Mother and son shopping together in a supermarket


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As pandemic-driven boosts to the federal Supplemental Nutrition Assistance Program benefits dissipate, the Biden Administration is granting states permission to use Medicaid funds to pay for groceries and nutritional counseling, The Wall Street Journal reports.

The effort supports "food as medicine" programs that promote healthy eating as a way to improve consumers' health and well-being.

The food-as-medicine health care approach is driven by the idea that consumers with access to healthy food can improve their overall health, leading to fewer doctor visits and less money spent on care and prescription drugs.

Opponents of the program argue that shoppers who haven't already been buying healthy foods are unlikely to change their habits and given that SNAP benefits exist to provide low-income families with groceries, naysayers see the new Medicaid interpretation as redundant.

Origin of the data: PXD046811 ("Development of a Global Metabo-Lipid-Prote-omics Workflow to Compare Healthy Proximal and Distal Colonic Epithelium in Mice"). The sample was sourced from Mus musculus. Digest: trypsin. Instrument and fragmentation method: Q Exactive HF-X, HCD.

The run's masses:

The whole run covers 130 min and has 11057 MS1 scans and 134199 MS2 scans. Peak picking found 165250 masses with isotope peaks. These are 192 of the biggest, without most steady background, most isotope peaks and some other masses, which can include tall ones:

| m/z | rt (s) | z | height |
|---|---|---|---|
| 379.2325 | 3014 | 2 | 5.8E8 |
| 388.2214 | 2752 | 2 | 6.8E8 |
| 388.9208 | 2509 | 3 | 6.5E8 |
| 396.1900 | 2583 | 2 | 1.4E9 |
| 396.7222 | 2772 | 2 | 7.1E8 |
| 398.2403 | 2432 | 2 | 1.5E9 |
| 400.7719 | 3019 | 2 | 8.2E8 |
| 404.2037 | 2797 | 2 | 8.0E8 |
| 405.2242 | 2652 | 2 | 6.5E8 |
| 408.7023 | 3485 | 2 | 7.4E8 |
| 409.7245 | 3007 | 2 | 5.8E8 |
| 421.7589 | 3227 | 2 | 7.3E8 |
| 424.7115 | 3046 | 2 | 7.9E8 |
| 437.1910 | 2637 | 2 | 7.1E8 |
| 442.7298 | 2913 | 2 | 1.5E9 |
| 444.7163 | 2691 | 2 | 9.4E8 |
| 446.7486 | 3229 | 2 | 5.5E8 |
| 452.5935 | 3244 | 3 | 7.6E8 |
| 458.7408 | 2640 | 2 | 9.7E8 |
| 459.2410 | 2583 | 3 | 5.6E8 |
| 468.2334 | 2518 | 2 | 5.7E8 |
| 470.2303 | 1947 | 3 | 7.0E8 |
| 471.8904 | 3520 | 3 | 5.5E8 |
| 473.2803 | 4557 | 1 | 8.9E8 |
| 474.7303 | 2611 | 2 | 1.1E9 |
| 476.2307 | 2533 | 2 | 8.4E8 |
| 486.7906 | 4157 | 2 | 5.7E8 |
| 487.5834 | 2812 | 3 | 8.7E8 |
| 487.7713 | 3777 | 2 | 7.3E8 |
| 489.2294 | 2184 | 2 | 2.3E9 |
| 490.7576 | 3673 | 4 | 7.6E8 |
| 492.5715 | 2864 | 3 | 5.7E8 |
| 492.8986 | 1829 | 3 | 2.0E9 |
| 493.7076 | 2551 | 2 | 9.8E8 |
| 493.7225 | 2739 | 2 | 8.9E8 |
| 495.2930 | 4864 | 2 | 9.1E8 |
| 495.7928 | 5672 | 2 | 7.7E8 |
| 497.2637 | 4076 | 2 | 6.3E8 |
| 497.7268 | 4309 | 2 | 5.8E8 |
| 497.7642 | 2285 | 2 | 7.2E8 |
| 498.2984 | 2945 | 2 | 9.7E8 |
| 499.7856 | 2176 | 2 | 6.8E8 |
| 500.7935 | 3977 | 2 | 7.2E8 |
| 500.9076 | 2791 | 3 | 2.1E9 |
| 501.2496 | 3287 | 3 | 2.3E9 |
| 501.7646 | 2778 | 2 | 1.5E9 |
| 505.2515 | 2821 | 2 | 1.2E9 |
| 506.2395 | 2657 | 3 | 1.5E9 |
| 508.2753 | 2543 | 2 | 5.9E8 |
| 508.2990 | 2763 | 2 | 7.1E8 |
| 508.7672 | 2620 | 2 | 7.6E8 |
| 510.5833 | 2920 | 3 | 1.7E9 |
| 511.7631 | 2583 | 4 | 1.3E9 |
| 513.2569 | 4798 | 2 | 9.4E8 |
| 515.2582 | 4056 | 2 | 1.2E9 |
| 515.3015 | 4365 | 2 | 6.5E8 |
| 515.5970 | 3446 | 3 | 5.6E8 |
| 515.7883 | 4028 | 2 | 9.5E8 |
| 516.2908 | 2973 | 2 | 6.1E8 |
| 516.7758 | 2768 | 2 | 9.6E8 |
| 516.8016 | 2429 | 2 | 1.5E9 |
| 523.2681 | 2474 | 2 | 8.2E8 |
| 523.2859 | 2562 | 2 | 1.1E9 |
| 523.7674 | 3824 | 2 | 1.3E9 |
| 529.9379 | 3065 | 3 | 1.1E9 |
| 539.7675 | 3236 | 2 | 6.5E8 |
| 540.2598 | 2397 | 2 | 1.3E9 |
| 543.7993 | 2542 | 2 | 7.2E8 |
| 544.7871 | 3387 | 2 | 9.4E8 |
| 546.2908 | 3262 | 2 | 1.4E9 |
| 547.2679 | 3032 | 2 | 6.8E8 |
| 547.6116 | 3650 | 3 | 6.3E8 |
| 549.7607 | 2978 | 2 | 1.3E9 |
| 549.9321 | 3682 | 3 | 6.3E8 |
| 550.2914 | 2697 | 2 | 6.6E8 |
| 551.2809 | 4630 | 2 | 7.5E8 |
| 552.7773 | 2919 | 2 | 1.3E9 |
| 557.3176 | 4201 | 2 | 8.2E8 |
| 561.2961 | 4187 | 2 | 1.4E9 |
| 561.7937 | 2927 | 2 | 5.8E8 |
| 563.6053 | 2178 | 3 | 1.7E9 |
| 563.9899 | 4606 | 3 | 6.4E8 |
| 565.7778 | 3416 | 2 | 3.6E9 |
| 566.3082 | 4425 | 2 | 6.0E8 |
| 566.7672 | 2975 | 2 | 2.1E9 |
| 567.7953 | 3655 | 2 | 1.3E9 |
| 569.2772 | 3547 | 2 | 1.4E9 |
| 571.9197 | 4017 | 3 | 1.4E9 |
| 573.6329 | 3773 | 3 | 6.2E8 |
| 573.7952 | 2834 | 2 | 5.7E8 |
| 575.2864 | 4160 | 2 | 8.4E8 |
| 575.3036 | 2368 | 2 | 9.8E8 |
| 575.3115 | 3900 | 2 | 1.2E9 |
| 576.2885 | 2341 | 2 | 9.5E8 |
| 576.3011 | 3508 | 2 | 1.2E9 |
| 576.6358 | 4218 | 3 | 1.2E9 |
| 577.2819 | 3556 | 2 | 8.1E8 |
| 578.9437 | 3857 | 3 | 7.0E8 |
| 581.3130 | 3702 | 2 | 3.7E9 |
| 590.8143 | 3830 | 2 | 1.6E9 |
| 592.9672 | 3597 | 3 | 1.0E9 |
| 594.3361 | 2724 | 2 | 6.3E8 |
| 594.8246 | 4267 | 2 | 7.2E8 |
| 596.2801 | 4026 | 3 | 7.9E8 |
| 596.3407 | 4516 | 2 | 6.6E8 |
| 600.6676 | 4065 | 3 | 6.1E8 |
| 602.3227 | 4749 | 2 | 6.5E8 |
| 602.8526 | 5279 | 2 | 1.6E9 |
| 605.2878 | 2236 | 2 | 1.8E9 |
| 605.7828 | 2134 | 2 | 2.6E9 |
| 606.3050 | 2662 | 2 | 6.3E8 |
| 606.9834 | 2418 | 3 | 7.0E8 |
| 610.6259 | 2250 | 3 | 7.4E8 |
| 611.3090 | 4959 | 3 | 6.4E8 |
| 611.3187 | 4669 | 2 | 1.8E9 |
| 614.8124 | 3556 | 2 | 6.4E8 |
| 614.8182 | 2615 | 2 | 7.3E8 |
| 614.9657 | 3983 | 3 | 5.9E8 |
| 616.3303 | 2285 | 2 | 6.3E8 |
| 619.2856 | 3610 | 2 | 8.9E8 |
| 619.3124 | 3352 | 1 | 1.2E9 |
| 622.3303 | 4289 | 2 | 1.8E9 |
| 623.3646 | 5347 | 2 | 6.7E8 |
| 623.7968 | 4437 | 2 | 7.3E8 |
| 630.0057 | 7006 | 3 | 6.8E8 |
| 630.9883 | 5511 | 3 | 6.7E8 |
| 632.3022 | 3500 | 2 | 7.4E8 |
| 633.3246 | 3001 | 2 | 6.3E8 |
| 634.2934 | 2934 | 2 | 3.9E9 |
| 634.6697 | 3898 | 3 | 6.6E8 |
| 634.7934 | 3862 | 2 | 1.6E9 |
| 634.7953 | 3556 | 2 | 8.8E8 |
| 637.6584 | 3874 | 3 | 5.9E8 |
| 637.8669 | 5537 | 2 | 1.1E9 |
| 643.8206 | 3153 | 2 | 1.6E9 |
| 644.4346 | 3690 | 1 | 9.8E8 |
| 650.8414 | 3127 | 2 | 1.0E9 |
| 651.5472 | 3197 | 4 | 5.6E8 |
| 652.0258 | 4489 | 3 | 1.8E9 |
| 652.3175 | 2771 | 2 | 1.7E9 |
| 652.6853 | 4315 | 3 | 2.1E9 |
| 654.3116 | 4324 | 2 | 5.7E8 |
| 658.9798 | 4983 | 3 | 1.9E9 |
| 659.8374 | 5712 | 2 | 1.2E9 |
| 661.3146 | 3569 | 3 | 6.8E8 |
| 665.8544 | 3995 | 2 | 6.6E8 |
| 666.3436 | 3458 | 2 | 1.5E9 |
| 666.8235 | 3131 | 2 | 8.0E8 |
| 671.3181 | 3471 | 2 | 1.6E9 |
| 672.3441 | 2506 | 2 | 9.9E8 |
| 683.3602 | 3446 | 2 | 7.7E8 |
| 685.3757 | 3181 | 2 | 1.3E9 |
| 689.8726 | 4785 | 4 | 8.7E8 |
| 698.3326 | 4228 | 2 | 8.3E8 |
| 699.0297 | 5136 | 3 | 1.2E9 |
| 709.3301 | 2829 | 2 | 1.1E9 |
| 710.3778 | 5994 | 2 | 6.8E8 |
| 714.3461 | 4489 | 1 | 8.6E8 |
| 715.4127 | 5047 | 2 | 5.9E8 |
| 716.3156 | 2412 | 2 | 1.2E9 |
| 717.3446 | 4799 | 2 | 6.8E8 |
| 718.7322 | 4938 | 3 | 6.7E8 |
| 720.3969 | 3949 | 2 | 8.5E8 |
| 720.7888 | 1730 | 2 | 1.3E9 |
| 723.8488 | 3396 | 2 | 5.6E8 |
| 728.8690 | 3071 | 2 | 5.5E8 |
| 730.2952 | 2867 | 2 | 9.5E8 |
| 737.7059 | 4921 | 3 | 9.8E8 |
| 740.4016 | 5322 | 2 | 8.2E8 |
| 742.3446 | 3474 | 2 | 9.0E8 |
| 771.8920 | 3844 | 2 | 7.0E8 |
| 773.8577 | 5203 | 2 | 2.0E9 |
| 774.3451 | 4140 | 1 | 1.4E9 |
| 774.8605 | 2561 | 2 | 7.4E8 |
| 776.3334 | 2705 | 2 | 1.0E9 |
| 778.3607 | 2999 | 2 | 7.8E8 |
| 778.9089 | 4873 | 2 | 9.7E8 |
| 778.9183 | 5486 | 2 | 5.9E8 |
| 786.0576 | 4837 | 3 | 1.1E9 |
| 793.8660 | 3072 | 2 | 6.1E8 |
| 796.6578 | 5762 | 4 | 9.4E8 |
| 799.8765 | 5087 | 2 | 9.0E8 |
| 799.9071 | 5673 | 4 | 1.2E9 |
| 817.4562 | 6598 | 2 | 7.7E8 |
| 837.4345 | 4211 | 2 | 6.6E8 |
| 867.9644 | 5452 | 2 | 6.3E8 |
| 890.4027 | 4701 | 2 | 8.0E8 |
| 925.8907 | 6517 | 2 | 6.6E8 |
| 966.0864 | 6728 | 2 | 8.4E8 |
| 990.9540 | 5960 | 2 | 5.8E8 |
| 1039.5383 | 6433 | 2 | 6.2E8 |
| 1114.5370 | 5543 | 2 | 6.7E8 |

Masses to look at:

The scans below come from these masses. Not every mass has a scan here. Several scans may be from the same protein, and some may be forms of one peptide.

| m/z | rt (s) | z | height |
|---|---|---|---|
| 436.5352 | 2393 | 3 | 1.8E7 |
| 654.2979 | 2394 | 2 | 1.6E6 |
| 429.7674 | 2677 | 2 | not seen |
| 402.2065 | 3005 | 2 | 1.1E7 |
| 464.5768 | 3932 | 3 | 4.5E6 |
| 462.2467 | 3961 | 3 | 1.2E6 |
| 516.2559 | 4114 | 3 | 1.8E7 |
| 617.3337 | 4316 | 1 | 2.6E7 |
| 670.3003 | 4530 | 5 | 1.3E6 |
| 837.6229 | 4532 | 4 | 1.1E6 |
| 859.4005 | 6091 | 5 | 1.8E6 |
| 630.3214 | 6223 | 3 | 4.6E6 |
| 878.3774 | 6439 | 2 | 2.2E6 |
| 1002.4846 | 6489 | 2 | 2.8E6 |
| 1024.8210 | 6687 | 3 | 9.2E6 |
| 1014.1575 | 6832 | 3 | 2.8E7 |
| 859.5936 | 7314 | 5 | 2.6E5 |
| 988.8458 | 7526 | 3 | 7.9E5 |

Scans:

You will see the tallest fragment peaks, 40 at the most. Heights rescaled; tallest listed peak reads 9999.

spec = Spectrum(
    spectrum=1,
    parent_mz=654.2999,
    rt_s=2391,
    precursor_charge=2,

“We already have the SNAP program,” Gary D. Alexander, head of the Medicaid and Health Safety Net Initiative for Paragon Health Institute, told the Journal. “It seems like it’s blurring the lines.” 

Gallery: SNAP and Other Low-Income Relief Programs for Seniors

Though the change has been approved federally, specifics about what items can be purchased and which nutritional counseling programs beneficiaries can enroll in are up to the states. Potential programs include medically tailored, delivered food programs and nutritional cooking classes, which are otherwise typically costly and not covered by health insurance.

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